Tag Archives: water

Xeriscape™ Catchy Name – Common Sense

Many parts of the US are suffering from a long running dry spell. It is past time for states, cities, homeowners associations to re-look and reconsider how public areas, business and home landscaping is regulated.

In this old guys opinion the days of large lush green lawns and water hogging landscape plants is no longer a viable plan.

Even if you live in an area that receives adequate rainfall, soil and water conservation should be high on your garden and landscaping plan.

Terms like Xeriscape™ Zeroscape, Permaculture and Sustainable agriculture {Gardens and Landscapes} are popping up everywhere. What they all have in common is getting the most bang for your $buck. They are also nothing new! It is relearning what our parents and grandparents knew from childhood.
In the days before cities and farms had ‘electric’ powered pumps capable of lifting millions of gallons of water from deep underground.

In my childhood living in the country. No one had nice green grass lawns. Front yards were reserved for a few mostly wildflowers, maybe a hollyhock or two and an assortment of native fruit bearing vines, bushes and trees. Many plants, both native and those developed, improved and planted for flowering gardens or for food supply.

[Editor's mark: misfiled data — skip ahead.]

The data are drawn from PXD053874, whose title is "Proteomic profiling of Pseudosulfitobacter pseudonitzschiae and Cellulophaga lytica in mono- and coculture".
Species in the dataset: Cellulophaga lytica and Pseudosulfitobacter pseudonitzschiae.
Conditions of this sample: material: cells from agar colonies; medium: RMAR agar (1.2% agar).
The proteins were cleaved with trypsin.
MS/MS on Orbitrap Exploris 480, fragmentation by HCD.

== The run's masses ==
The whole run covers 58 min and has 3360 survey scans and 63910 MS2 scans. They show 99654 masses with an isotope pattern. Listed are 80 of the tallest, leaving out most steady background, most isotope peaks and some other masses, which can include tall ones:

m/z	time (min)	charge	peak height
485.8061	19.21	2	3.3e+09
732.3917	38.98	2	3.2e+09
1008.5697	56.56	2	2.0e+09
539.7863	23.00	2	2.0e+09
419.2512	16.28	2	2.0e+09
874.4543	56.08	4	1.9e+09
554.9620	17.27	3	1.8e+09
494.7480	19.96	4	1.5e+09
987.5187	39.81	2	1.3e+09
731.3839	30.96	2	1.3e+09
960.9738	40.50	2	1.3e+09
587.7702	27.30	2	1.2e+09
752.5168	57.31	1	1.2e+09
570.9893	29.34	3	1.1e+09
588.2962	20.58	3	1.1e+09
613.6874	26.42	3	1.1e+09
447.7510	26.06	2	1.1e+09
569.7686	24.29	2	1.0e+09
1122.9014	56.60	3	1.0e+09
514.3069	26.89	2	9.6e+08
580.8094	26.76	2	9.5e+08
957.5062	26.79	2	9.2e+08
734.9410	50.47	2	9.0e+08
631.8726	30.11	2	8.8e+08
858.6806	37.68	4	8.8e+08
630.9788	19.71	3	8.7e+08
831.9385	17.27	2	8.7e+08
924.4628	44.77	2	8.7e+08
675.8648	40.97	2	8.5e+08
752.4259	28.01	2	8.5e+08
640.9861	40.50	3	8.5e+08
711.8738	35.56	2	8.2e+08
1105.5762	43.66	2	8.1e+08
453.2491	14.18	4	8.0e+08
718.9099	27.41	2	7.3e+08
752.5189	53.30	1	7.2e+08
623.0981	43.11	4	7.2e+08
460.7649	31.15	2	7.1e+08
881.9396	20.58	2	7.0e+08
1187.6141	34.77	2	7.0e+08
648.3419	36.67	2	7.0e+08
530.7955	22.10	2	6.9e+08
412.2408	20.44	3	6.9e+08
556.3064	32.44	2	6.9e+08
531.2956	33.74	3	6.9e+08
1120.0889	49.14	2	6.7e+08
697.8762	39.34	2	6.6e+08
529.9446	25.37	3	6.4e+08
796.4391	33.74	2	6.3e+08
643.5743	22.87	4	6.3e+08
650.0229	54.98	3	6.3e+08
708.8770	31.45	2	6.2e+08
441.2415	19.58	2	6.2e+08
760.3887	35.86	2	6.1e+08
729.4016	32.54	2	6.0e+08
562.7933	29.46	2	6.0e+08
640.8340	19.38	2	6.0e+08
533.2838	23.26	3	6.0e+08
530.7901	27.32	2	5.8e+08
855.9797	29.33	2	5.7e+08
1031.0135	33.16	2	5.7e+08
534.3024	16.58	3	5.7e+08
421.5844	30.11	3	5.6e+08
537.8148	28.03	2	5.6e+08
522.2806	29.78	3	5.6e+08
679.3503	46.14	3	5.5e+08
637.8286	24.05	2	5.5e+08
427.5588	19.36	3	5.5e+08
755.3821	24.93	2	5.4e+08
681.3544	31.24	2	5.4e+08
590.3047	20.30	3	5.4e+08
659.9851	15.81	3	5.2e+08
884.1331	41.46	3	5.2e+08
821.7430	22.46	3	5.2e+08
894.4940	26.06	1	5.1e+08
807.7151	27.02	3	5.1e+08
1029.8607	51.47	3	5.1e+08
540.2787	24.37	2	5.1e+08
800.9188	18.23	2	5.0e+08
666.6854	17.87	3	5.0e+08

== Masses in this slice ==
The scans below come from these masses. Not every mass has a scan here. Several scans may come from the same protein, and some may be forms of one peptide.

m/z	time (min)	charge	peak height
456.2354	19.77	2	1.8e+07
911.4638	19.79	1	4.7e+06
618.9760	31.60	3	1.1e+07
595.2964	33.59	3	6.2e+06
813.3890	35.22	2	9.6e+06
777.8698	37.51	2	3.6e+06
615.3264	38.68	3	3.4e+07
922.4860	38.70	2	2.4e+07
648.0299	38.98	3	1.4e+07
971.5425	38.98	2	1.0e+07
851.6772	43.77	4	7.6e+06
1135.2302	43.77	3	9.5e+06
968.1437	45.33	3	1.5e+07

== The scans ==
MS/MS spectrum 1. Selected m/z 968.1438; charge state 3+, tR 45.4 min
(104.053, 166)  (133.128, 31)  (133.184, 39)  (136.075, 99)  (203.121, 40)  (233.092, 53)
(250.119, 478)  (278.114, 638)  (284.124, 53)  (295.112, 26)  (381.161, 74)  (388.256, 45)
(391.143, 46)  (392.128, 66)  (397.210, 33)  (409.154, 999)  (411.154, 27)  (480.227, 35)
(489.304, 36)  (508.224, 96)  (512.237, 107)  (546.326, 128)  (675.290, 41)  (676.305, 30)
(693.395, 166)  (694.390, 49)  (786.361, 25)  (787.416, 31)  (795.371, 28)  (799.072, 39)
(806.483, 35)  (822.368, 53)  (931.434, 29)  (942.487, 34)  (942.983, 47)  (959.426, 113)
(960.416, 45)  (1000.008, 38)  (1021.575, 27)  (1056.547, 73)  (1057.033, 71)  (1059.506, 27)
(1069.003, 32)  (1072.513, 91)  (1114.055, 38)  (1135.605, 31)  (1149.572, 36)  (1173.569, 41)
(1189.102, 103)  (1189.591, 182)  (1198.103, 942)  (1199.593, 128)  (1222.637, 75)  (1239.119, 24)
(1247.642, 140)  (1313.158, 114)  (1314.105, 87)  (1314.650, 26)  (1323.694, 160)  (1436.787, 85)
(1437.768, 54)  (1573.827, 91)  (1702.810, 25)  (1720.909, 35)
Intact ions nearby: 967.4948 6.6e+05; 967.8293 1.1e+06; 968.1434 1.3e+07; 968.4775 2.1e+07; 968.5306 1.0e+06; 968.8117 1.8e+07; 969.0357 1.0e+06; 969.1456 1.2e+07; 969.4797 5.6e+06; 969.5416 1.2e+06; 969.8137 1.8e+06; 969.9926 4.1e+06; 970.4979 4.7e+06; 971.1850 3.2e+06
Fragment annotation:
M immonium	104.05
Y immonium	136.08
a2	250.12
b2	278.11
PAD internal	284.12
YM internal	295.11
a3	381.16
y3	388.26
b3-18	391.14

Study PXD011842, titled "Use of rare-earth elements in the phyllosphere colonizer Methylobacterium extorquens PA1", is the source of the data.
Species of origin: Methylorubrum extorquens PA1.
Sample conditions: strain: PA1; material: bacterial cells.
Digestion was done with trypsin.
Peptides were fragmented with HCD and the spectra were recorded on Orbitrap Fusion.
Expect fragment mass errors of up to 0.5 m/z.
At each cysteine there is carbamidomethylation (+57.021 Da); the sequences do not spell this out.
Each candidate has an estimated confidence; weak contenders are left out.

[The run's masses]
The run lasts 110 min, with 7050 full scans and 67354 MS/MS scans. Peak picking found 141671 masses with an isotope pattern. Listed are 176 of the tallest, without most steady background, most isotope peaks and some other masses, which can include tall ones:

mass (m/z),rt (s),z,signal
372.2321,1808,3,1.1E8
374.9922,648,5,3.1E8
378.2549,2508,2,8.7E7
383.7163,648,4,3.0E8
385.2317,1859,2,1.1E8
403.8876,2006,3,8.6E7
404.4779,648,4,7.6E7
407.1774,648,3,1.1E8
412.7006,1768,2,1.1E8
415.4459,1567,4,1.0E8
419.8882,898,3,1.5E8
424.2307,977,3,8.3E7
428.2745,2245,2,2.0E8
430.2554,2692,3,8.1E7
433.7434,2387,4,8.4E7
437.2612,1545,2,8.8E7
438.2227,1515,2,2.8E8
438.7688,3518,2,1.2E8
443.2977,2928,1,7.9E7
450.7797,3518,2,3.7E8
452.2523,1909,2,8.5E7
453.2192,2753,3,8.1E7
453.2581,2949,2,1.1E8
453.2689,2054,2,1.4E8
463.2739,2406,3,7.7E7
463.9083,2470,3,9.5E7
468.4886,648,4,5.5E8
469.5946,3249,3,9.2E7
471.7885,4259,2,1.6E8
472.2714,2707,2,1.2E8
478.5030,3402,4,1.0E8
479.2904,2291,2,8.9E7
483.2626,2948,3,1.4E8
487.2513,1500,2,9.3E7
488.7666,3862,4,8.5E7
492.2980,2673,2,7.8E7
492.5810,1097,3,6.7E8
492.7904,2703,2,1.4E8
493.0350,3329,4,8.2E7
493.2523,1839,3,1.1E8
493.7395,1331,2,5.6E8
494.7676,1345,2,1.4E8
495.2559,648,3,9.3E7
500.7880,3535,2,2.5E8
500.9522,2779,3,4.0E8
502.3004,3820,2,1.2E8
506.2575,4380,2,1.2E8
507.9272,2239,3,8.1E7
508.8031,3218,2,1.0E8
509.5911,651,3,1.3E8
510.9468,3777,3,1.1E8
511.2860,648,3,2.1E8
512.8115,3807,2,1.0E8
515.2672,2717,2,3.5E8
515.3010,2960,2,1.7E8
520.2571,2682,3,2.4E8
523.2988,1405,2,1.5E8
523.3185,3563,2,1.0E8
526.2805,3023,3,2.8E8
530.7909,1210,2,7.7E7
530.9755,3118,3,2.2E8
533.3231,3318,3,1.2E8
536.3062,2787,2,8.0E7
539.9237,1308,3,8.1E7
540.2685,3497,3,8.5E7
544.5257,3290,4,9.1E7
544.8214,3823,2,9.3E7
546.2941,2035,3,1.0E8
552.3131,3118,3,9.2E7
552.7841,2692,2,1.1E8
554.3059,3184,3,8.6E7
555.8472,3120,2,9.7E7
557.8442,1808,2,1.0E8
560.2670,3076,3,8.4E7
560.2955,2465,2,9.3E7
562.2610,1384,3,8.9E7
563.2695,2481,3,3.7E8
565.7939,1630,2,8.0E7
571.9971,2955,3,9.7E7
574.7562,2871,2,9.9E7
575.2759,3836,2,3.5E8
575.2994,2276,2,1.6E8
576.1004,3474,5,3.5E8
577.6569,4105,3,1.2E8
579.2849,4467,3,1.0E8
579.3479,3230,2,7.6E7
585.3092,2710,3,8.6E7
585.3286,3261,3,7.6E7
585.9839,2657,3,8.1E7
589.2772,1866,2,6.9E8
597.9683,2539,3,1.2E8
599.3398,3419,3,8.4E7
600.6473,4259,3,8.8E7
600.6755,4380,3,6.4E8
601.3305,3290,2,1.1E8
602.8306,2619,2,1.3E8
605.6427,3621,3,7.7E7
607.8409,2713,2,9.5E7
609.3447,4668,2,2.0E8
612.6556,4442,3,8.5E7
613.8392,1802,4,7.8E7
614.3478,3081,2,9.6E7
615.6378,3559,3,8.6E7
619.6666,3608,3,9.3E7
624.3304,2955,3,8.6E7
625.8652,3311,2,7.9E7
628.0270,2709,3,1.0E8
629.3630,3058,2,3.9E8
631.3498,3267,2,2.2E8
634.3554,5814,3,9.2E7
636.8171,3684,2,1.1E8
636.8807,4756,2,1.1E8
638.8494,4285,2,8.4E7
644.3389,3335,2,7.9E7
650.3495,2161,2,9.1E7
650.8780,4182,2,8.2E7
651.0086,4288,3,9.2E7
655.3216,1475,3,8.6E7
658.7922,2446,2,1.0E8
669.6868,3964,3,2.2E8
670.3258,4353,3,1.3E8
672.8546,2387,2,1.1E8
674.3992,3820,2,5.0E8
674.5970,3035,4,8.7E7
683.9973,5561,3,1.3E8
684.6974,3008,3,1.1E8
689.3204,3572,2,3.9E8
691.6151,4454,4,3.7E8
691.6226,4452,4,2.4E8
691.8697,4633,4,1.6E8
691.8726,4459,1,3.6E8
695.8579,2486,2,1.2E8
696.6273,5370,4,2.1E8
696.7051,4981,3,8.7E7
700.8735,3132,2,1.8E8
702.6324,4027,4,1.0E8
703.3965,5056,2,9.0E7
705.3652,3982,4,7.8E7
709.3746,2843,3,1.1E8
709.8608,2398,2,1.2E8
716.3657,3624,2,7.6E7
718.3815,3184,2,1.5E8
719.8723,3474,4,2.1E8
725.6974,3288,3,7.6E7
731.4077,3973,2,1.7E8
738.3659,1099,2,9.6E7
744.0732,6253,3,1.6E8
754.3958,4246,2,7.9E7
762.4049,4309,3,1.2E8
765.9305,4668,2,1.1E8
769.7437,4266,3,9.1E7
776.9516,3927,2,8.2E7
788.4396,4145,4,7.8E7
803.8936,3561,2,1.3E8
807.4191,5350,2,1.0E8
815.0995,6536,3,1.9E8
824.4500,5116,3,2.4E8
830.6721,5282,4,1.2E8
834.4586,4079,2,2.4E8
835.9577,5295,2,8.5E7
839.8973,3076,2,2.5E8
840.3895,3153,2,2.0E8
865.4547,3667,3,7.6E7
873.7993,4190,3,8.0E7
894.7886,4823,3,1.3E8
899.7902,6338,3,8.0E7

When is a weed a wild flower? Well that all depends on which side of the fence your standing on.
When it is growing where you want it to grow and produces a flower that you like seeing it’s a wild flower.
Other wise it’s a weed. Almost all weeds produce wildly colorful flowers and will freely reseed and come back in greater masses next growing season.

Wildflowers will grow and even thrive with little or no attention from you. You need not worry about watering, fertilizing or tilling around them. After all they were a weed before you planted it in your landscape!

Wild Sand Cherry in bloom

Wild Plum mid July

Small native fruiting plants like Sand Cherry and Native American plums are a great addition to your landscape. Many farmers and ranchers consider these plants to be weeds and go to great lengths to kill them out of their fields and pastures.

After their first year or so in your landscape they will need no special care, water or fertilizers to provide a flashy show of flowers in the spring and then a nice crop of fresh fruit in late summer or early fall.

Be a good boy and eat your weeds. Many of the plants we call weeds are edible in salads raw or cooked like Spinach. They are a healthy and free addition to any salad or home cooked meal.

Edible Weeds and Native Plants by Healthy Home Gardening.

Edible Weeds by Landscape-America.com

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Food – Water – Agriculture – Environment

Yes your right. I can’t seem to let this Almond milk thing go. If the reports are accurate and Almond milk contains only 2 percent Almonds. Mmmmmm that means in each 32 ounce(quart) of Almond milk there is less than one(1) ounce of Almonds. What the heck is used to fill the other 31 ounces in a quart of Almond milk?

Not knowing A thing about Almond except it is a nut. I did what any curious guy would do, I googled it.
What I discovered is shocking as well as disturbing.